“You walk outside, you risk your life. You take a drink of water, you risk your life. Nowadays you breathe and you risk your life. You don’t have a choice. The only thing you can choose is what you’re risking it for.” – Hershel, The Walking Dead
Author: Amelia C. Gormley
Publisher: Riptide Publishing
Pages/Word Count: 375 Pages
Rating: 5 Stars
Blurb: In a world with little hope and no rules, the only thing they have to lose is themselves.
Rhys Cooper is a dead man. Cut off from the world since childhood, he’s finally exposed to the lethal virus that wiped out most of the human race. Now his only hope for survival is infection by another strain that might provide immunity. But it’s sexually transmitted, and the degradation he feels at submitting to the entire squad of soldiers that rescued him eclipses any potential for pleasure—except with Darius, the squadron’s respected, capable leader.
Sergeant Darius Murrell has seen too much death and too little humanity. He’s spent a decade putting plague victims out of their misery and escorting survivors to a safe haven he can never enjoy. He’d rather help Rhys live than put him down, so when Rhys can’t reconcile himself to doing what’s necessary to survive, Darius is forced to save Rhys in spite of himself.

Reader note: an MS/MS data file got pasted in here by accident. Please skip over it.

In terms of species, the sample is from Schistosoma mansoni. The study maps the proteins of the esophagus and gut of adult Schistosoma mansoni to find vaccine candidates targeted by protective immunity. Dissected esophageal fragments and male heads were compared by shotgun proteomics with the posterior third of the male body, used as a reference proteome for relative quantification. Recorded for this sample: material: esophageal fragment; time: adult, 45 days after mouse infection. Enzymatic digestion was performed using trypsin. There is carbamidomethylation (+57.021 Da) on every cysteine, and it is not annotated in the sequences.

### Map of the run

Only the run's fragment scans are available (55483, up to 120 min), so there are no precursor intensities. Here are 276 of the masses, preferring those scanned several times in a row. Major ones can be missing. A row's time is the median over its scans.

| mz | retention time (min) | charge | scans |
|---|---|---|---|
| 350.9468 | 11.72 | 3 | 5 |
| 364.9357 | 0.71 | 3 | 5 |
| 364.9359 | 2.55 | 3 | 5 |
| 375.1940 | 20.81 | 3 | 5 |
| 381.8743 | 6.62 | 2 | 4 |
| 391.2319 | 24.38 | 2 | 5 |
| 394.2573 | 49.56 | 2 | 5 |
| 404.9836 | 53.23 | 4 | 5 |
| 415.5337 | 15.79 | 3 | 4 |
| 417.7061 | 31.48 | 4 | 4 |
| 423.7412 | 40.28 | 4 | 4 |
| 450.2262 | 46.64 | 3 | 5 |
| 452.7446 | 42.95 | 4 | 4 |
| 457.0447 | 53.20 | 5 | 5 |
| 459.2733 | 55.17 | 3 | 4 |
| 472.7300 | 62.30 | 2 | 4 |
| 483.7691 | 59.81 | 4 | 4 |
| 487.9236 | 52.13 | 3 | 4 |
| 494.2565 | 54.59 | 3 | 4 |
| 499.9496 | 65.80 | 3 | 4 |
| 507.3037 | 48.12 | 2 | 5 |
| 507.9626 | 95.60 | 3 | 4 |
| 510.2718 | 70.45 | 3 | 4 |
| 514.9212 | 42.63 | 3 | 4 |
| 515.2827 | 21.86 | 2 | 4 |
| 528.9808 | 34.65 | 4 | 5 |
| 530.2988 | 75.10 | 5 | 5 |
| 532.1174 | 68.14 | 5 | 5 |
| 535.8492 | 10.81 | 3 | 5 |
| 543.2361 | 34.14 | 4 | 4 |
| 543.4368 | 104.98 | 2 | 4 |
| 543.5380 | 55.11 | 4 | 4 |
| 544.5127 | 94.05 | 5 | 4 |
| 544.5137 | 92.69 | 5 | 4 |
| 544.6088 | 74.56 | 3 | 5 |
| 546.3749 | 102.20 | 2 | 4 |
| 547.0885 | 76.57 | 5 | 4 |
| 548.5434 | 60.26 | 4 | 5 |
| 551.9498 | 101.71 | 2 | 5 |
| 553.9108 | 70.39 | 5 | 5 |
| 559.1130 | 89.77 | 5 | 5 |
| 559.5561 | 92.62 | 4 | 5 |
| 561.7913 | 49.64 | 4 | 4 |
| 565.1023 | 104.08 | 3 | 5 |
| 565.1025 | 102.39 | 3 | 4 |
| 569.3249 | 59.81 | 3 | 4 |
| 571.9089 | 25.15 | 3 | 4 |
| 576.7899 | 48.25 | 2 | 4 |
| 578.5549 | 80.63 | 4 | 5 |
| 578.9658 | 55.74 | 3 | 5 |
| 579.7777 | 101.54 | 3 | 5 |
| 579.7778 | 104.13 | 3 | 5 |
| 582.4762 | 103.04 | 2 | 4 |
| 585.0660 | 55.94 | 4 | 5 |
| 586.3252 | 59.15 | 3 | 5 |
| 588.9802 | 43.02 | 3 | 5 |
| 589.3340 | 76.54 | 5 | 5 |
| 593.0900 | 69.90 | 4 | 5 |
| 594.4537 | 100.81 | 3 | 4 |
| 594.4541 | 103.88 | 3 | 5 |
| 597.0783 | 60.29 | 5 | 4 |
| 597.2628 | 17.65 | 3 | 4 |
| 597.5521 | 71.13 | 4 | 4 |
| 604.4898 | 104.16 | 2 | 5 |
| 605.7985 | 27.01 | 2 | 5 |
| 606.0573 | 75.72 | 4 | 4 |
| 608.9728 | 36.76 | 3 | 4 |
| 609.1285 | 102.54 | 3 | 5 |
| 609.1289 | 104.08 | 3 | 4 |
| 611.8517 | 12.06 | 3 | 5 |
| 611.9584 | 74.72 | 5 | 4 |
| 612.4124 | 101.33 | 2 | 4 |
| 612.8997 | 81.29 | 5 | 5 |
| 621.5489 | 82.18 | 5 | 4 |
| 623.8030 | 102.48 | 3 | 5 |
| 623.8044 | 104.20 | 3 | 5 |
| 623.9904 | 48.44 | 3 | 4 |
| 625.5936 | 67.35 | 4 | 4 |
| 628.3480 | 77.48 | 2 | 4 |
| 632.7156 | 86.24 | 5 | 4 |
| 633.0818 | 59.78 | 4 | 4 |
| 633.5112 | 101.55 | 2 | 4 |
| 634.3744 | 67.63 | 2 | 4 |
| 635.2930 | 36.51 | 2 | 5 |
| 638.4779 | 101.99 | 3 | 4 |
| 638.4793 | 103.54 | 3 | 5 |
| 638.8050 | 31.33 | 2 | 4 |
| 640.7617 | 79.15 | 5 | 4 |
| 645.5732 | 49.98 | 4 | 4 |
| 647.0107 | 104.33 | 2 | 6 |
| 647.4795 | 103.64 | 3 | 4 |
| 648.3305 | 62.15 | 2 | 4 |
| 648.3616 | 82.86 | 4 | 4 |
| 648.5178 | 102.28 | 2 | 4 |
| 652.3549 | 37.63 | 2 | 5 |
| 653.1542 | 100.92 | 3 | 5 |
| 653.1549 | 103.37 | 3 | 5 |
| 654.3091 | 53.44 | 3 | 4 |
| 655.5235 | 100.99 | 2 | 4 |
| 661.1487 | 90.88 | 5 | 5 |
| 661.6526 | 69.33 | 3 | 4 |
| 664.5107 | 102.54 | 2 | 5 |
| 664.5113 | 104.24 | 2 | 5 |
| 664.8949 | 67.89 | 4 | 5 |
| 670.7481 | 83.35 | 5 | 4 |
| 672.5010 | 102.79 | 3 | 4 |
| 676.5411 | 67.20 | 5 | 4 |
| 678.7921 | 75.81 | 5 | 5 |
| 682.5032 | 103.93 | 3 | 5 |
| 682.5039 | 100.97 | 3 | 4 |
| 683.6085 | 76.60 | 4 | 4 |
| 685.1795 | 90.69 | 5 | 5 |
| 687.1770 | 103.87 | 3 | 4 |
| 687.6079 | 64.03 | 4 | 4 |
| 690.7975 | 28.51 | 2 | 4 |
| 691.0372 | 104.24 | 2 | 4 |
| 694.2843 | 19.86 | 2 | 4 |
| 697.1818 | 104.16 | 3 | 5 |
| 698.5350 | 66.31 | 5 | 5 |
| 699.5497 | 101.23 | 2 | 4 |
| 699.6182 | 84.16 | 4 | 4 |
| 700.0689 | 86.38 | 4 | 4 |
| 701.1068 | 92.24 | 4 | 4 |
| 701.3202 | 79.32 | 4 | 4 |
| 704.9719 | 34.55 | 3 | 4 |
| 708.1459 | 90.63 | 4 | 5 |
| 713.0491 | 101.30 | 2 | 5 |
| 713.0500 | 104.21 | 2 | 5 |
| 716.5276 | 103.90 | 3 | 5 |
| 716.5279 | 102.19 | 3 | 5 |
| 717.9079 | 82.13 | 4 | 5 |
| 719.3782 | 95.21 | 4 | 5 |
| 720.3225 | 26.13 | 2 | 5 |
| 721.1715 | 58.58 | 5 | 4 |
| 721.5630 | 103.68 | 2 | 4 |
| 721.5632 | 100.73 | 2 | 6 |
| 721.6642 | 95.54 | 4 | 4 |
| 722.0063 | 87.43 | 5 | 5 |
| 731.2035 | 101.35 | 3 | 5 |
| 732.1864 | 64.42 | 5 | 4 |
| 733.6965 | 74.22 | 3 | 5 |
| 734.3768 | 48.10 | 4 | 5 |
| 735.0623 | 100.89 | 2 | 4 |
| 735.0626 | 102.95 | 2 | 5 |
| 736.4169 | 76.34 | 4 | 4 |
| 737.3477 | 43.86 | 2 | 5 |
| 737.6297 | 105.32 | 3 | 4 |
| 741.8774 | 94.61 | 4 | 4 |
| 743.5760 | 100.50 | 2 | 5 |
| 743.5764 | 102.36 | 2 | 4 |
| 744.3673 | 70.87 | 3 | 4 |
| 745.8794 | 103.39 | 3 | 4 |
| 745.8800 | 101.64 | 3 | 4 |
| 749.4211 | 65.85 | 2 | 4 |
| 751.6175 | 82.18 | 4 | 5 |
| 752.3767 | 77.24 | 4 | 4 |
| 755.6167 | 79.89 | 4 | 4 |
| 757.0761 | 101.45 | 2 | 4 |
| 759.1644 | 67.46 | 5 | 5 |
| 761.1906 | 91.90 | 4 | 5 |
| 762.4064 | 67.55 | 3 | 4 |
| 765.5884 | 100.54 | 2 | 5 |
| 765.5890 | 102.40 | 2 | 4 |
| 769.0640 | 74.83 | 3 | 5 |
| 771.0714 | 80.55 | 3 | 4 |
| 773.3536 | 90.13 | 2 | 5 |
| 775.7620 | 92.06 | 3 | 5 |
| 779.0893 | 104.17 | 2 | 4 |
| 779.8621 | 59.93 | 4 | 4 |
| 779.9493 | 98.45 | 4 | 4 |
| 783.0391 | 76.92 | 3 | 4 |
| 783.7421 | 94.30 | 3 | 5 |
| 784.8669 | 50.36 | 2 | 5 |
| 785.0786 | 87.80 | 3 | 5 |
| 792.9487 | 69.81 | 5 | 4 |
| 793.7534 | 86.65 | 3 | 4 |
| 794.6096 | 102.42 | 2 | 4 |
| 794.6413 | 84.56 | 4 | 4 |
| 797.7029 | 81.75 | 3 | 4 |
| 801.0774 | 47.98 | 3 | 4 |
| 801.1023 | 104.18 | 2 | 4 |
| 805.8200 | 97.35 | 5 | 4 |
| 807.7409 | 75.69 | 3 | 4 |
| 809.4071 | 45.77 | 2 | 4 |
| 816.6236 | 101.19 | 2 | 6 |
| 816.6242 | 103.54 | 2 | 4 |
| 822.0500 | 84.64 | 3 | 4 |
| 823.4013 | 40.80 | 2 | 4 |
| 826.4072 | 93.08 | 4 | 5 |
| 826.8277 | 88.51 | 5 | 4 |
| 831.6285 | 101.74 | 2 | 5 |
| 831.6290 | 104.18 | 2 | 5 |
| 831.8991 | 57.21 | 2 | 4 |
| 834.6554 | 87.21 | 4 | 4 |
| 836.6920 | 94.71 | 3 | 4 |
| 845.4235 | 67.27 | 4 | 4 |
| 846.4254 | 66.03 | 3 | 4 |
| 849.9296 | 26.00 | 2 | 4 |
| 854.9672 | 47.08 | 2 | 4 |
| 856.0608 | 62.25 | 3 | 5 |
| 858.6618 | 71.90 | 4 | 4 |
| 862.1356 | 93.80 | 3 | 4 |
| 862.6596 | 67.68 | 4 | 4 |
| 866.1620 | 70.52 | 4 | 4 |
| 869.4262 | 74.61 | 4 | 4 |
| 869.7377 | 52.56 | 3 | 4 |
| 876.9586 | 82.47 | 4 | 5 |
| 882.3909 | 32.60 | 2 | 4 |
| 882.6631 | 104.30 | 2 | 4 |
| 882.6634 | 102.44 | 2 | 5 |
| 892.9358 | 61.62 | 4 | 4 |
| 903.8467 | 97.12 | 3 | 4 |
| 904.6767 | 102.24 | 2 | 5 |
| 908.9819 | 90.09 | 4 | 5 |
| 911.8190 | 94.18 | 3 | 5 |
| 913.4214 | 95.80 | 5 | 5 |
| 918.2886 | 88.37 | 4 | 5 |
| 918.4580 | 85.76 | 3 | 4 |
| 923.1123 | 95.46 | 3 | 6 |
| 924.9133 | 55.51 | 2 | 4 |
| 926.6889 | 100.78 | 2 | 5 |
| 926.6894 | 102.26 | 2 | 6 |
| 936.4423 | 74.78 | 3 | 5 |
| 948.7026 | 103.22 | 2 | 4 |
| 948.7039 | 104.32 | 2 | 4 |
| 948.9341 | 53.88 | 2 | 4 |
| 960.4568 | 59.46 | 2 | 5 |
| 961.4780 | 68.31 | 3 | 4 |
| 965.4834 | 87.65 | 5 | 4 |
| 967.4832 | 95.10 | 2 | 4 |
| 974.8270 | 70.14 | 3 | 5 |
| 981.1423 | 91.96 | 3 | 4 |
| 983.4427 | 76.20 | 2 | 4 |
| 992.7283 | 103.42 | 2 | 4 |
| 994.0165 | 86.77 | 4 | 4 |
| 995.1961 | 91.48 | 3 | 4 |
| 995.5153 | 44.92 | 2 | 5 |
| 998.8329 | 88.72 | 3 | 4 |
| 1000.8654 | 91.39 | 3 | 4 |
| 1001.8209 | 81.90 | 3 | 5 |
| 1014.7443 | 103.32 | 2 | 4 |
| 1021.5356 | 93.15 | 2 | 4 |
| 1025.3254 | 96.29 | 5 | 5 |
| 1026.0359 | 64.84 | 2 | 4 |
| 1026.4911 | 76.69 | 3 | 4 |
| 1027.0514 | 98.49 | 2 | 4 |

But with each passing day, it looks less and less likely that Rhys can be saved. And that means that Darius might soon have to put a bullet in the head of the one person in years who reminds him of what it means to be human.
Review: I cut my reading teeth on Nancy Drew mysteries. Then Stephen King scared me through puberty and young adulthood. I used to devour anything I could find that was scary or unexplainable or gory or just weird. Then when I had kids, I started reading more romance because, quite frankly, it is easier when you’re tired. I need to read like I need to eat, so in order to keep doing that, I modified my reading list. Eventually, hetero romance turned into gay romance. Somewhere along the way, I lost my love of sci-fi, horror and mystery. Thanks to The Walking Dead (television, not graphic novel), I found it again. I’ve started reading more than just contemporary MM romance. If I hadn’t, I would have missed out on Strain. That would have been a very bad thing. Amelia C. Gormley has created a wonderful blend of sci-fi, horror and gay romance. I took a chance on this book, and I loved it until four in the morning.